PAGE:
Mudcat Café message #159506 The Mudcat Café TM
Thread #16566   Message #159506
Posted By: Okiemockbird
07-Jan-00 - 09:42 AM
Thread Name: 'Should auld copyrights be forgot ?'
Subject: RE: BS: 'Should auld copyrights be forgot ?'
Chet W., I think copyright is the worst means of encouraging the arts, except for every other means.

More seriously: If you examine my post of 29-Dec-1999 10:38 AM above you'll see that I commented favorably on the old 42-year term for published works.

The question of the scope of copyright is tricky. For the most part I think rightsholders' lawyers have tended to overreach. On the other hand, some (though not all) of the music licensing provisions that were passed as the quid pro quo for the copyright extension seem to take a blunt-instrument approach to problems with the music licensing system. A bit more finesse would have been better, even if that would have made the scope of copyright in some circumstances slightly broader than under the rules that were actually passed.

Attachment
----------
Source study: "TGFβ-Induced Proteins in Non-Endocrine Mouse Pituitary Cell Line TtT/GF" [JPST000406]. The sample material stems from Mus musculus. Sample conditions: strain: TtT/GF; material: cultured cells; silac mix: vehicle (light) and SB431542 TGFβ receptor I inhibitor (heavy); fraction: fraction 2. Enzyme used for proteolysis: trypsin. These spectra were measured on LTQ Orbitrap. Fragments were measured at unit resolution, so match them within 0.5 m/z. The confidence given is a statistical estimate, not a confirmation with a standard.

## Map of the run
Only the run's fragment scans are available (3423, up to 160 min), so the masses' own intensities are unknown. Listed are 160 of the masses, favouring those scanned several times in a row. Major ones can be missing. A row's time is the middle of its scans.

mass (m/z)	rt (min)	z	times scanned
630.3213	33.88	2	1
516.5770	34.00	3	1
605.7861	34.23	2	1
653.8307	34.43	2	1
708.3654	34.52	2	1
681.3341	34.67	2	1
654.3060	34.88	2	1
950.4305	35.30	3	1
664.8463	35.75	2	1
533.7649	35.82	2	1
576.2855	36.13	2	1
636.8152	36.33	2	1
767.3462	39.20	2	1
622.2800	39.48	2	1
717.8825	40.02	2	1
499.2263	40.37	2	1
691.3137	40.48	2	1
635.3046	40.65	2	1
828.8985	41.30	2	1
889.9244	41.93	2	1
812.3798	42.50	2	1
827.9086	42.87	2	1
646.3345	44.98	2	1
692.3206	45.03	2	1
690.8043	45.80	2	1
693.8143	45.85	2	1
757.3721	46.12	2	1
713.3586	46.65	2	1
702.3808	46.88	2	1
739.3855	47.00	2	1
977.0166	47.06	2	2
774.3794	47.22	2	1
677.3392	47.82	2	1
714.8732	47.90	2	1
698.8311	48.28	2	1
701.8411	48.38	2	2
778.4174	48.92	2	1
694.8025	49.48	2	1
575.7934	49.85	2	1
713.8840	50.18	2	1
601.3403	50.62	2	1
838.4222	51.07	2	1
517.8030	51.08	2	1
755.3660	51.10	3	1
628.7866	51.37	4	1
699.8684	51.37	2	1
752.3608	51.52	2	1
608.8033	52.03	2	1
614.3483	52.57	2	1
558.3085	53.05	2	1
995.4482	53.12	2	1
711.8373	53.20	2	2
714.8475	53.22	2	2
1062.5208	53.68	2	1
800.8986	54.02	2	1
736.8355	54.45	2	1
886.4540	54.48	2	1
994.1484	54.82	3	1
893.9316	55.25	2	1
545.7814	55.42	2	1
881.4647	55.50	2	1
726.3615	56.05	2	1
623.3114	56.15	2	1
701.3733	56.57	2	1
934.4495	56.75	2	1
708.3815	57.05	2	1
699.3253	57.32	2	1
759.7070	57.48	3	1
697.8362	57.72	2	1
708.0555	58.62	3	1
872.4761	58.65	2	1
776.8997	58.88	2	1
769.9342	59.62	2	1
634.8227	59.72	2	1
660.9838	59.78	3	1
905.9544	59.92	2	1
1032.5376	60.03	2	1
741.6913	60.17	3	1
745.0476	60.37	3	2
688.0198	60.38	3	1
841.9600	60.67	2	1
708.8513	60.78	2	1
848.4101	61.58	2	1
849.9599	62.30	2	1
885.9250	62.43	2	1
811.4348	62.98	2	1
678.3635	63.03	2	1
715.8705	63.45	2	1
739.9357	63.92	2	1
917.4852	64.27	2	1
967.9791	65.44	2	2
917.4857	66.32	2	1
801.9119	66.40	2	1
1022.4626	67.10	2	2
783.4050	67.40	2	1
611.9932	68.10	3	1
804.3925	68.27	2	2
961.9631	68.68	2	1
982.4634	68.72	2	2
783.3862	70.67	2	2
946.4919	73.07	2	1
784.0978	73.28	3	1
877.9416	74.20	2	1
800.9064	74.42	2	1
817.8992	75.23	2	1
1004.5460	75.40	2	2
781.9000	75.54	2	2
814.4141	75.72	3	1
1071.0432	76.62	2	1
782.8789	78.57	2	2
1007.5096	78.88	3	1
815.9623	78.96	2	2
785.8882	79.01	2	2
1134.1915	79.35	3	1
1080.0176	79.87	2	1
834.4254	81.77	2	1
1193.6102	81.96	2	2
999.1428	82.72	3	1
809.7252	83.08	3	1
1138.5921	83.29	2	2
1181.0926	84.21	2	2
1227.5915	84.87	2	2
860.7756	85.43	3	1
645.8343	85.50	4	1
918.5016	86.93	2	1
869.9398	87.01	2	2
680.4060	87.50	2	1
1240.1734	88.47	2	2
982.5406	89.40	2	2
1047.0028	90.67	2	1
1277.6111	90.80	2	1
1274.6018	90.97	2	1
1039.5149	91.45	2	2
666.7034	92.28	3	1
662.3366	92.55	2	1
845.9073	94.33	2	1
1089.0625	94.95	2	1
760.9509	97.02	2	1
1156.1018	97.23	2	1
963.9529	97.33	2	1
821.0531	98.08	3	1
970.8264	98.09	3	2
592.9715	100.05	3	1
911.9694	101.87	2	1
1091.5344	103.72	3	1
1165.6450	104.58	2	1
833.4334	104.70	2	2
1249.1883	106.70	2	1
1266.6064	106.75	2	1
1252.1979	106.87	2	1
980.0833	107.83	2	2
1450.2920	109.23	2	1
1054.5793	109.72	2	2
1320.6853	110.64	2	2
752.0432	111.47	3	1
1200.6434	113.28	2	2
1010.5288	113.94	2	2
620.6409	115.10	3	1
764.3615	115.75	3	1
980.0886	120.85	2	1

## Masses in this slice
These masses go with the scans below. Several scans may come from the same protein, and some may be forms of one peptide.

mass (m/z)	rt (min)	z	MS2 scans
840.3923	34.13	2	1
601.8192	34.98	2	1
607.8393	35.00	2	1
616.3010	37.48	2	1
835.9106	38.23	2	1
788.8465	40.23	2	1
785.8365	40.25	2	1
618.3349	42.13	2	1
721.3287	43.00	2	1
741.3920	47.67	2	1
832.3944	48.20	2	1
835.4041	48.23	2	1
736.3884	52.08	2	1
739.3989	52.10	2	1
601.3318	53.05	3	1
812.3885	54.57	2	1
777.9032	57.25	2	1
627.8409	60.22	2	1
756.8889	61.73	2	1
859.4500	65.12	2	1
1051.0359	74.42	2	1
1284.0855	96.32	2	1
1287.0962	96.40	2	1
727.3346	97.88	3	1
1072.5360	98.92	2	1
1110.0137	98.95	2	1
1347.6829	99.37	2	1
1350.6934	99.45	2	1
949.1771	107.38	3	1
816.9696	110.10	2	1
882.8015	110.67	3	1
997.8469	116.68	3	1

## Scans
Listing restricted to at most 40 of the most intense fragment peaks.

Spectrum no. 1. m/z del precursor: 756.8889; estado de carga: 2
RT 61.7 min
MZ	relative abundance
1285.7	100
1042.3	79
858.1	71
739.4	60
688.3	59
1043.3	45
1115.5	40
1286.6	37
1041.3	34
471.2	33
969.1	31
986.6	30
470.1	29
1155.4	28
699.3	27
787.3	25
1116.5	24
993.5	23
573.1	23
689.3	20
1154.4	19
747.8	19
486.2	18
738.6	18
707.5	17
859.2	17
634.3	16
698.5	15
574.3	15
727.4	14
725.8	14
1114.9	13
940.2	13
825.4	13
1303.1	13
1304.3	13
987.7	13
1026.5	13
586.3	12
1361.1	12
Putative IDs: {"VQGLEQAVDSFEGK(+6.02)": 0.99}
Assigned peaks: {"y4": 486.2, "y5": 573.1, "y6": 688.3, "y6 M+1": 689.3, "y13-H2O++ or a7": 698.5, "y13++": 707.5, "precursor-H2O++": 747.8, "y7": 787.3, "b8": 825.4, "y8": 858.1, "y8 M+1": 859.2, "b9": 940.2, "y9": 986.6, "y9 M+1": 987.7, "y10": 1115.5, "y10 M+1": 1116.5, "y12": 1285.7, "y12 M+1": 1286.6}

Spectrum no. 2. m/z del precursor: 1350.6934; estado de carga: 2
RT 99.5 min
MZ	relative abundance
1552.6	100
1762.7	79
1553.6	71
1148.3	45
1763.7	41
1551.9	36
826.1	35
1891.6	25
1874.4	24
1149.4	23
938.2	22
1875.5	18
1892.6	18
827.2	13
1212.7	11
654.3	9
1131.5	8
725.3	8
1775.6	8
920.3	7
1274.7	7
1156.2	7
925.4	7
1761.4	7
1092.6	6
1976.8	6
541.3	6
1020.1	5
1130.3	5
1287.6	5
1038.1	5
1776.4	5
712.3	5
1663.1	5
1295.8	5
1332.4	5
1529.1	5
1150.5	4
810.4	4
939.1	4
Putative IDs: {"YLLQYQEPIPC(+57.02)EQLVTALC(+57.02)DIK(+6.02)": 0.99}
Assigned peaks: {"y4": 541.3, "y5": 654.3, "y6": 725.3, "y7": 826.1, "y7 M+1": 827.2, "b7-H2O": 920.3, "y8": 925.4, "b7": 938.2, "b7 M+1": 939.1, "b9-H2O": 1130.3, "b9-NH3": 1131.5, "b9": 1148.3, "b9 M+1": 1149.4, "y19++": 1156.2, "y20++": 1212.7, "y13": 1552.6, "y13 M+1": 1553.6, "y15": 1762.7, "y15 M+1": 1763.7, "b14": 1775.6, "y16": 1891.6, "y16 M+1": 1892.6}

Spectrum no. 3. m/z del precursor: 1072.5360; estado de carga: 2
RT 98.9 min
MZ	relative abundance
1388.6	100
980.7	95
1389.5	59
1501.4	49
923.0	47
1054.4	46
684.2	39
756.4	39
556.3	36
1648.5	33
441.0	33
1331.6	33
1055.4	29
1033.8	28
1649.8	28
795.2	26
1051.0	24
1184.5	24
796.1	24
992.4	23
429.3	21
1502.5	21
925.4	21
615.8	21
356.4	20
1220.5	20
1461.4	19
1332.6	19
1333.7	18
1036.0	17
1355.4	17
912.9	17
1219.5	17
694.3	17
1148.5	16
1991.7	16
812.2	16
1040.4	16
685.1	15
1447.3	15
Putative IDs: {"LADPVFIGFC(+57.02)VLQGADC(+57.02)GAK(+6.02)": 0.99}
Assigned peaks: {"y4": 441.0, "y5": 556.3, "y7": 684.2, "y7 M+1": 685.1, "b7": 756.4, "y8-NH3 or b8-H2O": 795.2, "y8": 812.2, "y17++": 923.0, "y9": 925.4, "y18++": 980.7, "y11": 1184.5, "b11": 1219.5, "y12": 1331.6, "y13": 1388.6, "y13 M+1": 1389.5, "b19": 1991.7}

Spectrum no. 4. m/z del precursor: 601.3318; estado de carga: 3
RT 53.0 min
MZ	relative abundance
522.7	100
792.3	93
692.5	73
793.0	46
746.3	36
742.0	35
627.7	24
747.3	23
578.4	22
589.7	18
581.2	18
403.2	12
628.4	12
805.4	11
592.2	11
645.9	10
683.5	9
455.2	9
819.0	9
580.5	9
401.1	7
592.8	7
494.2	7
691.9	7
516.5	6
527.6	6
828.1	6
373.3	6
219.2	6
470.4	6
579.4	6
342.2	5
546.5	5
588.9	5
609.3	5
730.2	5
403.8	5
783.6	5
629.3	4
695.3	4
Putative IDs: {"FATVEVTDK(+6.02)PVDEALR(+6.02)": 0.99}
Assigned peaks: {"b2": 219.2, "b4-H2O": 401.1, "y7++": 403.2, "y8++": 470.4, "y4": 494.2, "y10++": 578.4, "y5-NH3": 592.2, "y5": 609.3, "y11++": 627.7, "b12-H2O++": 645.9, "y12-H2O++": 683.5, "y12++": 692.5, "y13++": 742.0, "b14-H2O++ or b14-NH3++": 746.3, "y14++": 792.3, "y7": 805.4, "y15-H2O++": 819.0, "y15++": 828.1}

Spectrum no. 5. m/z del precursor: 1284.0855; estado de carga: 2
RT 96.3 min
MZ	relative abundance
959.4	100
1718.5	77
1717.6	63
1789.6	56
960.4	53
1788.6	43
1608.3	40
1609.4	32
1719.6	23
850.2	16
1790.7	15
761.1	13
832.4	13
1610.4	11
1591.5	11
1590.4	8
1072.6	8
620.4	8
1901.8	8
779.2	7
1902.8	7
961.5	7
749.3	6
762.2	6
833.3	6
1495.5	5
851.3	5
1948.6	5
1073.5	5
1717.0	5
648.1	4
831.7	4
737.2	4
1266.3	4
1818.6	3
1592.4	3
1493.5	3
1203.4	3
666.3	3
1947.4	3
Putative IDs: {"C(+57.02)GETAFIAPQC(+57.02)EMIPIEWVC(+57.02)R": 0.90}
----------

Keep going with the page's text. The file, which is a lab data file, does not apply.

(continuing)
Very generally, I tend toward a minimalist view of copyright. No more copyright, in duration or scope, should exist than is necessary "to promote science and useful arts". I am, however, impressed by an article by Neil Weinstock Netanel, "Copyright and a Democratic Civil Society", 106 Yale Law Journal 283(1996) which argues that copyright's purposes should be seen as supporting the existence of an independent writing profession, and for this one needs to extend copyright a bit beyond the minimum needed to encourage the creation of new works, though not to anything like the extent that the copyright maximalists desire.

I consider the extension of term for old works from 75 to 95 years, to have been nothing but a double-crossing act of greed--especially since the term of those old works was extended once already, from 56 years to 75 years, in 1978. A 95-year term is totally unnecessary even under the broadest reasonable interpretations of "promote science and useful arts" and "limited times" that I am willing to consider.

T.